• Contact Clients: Arrange for all clients to be contacted by the relevant person, to inform them of the situation, how it is being managed, how they can contact the firm, and how their work is being managed. Clients with urgent live matters should be contacted first.

  • As with contacting staff, a template script should be provided to ensure that the correct information is being communicated.

  • Public Relations: Reputation management is an essential part of disaster recovery. A firm that is victim of natural disaster will get sympathetic treatment from the media and the public - at least at first. A firm that can demonstrate that it is overcoming the adverse circumstances, and managing to put the needs of clients first, will be likely to enhance its reputation. Have one point of contact for the press - and instruct all staff to refer press questions to that person. Provide a press-statement, and consider using a PR agency to assist in the process.

  • Contact your Insurer/Broker: Phone your broker to notify them that you will need to make a claim on your insurance programme. If you do not have access to your policy documents, your broker will have a copy, and be able to guide you through the process as quickly and painlessly as possible. There should be a 24 hour helpline for emergencies such as this.

  • Business Interruption: Check exactly what coverage you have under your policy (what provision there is for relocation costs, for example) - and check whether you have any loss of gross income/profit business interruption cover - which could be a lifeline if it is not possible to become operational again immediately.

  • Professional Indemnity: If you have any concerns regarding potential missed critical dates, or other errors and omissions resulting from lost documents or the inability to access documents/systems - inform your Professional Indemnity insurer as soon as possible. There is also a potential information security risk if abandoned buildings are looted. Precautionary intimations do not prejudice your position, and will not, themselves, impact on future availability or cost of cover.

  • Salvaging your property: The first priority after any flood is the safety of yourself, your employees, contractors and members of the public who may enter your premises. Never re-enter premises until you are certain they are safe. Flood waters are liable to have been contaminated with sewage, and may also have damaged electrics in the building (so do not switch on any lights before an independent assessment of safety has been made). In extreme cases, the structural integrity of the building could also be compromised.

  • Be mindful of your responsibilities under the Health & Safety at Work Act 1974. If your staffs are involved in assisting with any clean-up, ensure that they are provided with, and wear, appropriate protective clothing and that you have a record that they have received this and understand that this must be used correctly. Sandbags and any debris affected by flood water must be treated as contaminated, and should not be handled directly. Be aware that there may be sharp objects floating below the surface of any remaining water.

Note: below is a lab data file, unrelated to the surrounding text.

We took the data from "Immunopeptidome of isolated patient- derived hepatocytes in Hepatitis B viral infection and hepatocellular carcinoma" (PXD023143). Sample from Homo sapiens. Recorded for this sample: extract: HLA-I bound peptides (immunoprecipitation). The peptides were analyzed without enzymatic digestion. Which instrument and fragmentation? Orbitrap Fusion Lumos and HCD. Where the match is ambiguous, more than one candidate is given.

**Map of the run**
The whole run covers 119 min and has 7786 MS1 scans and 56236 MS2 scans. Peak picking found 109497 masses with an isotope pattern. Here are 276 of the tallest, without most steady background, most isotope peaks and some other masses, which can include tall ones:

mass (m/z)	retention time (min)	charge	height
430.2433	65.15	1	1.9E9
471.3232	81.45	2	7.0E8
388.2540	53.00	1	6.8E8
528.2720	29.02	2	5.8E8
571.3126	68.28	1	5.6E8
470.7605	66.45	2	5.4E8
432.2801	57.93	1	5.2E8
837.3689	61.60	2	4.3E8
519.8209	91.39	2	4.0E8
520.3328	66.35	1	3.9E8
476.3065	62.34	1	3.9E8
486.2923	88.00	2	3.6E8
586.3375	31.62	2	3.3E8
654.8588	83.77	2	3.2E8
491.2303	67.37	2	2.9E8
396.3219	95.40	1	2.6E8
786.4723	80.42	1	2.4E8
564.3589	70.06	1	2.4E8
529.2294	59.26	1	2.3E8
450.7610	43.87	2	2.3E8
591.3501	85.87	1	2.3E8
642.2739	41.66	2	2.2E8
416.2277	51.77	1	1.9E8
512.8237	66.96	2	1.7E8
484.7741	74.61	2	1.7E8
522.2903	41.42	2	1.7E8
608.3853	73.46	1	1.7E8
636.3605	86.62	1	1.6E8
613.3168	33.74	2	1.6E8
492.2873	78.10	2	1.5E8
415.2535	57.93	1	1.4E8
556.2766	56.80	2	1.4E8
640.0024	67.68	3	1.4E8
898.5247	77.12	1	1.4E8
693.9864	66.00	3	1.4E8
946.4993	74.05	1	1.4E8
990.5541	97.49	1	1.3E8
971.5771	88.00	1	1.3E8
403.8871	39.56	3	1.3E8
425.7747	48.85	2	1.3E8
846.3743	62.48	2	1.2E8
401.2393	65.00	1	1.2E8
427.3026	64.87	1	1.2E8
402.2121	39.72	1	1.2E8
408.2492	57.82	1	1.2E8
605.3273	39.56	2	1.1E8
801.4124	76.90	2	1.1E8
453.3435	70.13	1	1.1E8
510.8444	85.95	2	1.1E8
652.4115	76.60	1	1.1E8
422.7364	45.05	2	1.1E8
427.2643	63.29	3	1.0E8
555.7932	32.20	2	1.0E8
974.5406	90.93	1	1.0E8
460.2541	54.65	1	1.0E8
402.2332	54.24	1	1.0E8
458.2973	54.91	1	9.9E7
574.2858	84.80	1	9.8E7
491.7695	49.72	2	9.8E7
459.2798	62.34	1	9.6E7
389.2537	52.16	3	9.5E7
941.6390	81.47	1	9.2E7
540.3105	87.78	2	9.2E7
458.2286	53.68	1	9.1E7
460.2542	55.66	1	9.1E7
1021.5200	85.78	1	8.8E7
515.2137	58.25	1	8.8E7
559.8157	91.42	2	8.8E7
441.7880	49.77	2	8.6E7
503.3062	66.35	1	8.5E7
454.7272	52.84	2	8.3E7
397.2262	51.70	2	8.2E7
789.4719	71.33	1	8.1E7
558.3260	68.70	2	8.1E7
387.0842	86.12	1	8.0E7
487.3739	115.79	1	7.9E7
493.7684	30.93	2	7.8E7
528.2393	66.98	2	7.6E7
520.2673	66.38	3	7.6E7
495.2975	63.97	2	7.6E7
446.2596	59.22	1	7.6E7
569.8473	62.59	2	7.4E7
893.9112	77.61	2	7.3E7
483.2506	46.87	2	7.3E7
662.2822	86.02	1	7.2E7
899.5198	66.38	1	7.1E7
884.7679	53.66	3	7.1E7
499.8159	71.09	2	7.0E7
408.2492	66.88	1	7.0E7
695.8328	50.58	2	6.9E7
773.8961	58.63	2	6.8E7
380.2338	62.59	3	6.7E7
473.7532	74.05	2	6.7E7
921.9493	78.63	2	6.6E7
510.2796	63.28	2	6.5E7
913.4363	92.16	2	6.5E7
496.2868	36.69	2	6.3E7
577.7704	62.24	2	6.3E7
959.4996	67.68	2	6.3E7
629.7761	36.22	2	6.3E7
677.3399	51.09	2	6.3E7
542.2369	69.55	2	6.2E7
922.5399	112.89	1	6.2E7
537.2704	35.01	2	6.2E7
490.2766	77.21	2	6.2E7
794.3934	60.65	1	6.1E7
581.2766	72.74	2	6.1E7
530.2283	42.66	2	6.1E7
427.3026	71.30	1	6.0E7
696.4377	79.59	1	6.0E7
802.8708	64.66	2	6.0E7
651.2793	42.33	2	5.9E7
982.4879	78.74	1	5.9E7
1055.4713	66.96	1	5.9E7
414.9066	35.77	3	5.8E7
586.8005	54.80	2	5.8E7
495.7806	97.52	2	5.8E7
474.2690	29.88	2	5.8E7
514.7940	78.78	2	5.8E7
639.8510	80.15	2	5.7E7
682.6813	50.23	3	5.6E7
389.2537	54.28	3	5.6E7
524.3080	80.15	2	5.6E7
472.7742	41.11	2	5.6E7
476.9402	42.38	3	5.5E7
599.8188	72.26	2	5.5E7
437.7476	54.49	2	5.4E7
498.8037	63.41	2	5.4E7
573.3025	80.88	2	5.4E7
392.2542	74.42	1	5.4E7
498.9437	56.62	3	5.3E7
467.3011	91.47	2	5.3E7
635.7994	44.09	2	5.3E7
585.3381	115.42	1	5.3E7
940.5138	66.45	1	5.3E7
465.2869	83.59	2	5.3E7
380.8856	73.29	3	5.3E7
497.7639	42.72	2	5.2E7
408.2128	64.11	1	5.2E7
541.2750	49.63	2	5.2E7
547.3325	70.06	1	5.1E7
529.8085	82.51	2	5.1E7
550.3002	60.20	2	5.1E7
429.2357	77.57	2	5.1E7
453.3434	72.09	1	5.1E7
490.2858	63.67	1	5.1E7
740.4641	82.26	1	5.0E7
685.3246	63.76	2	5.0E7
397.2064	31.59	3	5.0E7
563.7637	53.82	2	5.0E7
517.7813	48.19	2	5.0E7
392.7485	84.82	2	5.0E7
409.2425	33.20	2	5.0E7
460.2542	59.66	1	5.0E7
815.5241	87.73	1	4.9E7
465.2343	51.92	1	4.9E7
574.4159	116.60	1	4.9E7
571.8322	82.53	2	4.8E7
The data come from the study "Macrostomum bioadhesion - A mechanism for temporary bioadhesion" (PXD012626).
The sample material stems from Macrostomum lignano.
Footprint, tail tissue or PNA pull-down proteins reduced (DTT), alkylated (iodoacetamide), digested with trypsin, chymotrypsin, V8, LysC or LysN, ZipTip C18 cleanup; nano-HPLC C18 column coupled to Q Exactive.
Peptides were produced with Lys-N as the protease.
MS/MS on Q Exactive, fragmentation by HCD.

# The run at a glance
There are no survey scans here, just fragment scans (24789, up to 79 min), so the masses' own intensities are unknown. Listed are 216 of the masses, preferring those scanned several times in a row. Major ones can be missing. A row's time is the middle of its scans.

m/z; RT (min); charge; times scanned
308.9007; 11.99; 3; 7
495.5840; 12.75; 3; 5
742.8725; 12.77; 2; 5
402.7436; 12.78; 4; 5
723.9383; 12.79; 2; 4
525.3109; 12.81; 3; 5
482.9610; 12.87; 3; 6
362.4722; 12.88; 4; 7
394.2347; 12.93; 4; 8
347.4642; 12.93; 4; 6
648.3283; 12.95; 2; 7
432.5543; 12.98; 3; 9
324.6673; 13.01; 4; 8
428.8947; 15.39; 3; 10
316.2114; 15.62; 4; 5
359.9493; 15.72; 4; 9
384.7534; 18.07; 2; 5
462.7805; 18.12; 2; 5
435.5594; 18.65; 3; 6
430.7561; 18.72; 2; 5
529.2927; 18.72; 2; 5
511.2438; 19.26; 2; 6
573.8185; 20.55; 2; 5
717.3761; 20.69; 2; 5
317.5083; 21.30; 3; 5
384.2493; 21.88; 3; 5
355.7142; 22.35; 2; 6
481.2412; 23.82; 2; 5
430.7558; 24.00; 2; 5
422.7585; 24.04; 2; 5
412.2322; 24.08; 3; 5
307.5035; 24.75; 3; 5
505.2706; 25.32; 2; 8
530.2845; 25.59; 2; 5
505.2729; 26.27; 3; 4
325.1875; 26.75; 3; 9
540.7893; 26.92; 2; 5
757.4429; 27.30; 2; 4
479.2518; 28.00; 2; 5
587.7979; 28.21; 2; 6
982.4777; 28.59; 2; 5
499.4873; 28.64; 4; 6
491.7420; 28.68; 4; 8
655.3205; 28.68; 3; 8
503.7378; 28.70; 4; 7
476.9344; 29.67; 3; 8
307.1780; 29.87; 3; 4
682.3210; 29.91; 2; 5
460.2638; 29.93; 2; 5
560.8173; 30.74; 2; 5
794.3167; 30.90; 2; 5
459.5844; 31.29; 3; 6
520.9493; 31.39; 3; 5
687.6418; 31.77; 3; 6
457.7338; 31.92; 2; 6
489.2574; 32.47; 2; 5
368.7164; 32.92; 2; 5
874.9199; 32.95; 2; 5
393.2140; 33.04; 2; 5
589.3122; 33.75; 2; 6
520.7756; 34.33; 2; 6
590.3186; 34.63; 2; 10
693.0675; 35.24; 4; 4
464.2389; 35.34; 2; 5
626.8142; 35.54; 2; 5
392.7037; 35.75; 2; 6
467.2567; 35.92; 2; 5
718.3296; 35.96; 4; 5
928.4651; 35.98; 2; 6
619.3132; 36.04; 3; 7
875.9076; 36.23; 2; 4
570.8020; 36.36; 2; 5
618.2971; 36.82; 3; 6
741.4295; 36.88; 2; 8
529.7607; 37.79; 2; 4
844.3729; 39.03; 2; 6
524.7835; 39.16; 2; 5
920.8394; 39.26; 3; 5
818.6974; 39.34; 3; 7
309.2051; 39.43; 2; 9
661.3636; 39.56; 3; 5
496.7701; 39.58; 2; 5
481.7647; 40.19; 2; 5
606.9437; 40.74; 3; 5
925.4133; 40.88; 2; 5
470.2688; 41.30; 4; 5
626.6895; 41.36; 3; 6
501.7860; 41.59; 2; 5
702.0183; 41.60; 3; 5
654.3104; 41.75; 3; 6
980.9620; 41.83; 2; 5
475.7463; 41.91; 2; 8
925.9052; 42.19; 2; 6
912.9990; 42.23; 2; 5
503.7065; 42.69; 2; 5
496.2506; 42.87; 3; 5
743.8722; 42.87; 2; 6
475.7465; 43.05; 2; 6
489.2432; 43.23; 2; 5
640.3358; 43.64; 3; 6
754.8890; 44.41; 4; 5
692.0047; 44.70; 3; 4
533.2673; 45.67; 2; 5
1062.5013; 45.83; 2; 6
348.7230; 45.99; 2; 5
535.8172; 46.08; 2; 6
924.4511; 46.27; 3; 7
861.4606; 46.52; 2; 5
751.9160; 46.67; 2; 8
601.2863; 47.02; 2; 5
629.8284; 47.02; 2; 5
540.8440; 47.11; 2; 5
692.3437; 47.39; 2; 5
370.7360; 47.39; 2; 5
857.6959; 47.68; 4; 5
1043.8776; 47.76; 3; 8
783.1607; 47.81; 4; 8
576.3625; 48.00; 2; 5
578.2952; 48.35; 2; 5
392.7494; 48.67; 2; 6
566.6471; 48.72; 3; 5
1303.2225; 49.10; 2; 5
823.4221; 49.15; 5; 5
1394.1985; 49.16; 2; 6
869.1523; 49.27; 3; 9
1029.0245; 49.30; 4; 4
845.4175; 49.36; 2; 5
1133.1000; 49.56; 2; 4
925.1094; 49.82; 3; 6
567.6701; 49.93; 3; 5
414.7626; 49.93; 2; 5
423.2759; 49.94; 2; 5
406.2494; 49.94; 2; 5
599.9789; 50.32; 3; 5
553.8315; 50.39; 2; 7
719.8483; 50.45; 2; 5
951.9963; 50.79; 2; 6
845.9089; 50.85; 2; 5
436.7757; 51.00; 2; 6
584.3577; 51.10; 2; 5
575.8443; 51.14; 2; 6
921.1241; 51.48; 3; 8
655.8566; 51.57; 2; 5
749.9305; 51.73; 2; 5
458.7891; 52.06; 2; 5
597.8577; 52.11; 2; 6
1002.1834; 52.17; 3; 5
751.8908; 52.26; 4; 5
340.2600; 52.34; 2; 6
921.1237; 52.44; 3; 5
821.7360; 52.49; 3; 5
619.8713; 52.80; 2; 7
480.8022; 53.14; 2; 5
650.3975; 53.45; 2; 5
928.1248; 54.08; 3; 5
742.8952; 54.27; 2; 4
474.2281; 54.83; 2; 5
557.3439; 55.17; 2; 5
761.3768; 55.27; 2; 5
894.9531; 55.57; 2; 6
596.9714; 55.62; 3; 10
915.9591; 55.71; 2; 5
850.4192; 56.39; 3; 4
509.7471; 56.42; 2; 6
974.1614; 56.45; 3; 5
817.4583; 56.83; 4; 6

• When you access your property, if you haven’t already done so, turn off the gas and electricity at the mains.

  • Do not use electrical equipment near any water.

  • If you smell gas, call Transco on 0800 111 999.

  • If you have concerns regarding your water supply, contact the helpline on 0845 746 2200

  • Speak to your local fire brigade regarding assistance in pumping out water from your premises, though there may be a charge for this.

  • It is also advisable to contact a pest control company, in case of vermin infestation.

  • If at all possible, speak to your insurer before arranging emergency repairs or throwing damaged goods away - as it’s likely that they may instruct a loss adjustor to assess the damage. It is a good idea to take photographs of the damage, for evidential purposes, and keep any receipts for repairs and purchases for claim purposes.

How Lockton can help

Your Insurance is intended to protect you and your business for crisis incidents such as these, where you need it most. We understand that, as a business affected by storms or flooding, that processing insurance forms is the last thing on your mind.

We can make the process as swift and painless as possible - and, in conjunction with your insurer, will provide as much assistance as possible to ensure that you get back on your feet as soon as possible.

For more information, contact Lockton on 0117 906 5000. insure@uk.lockton.com 
Subscribe to our newsletters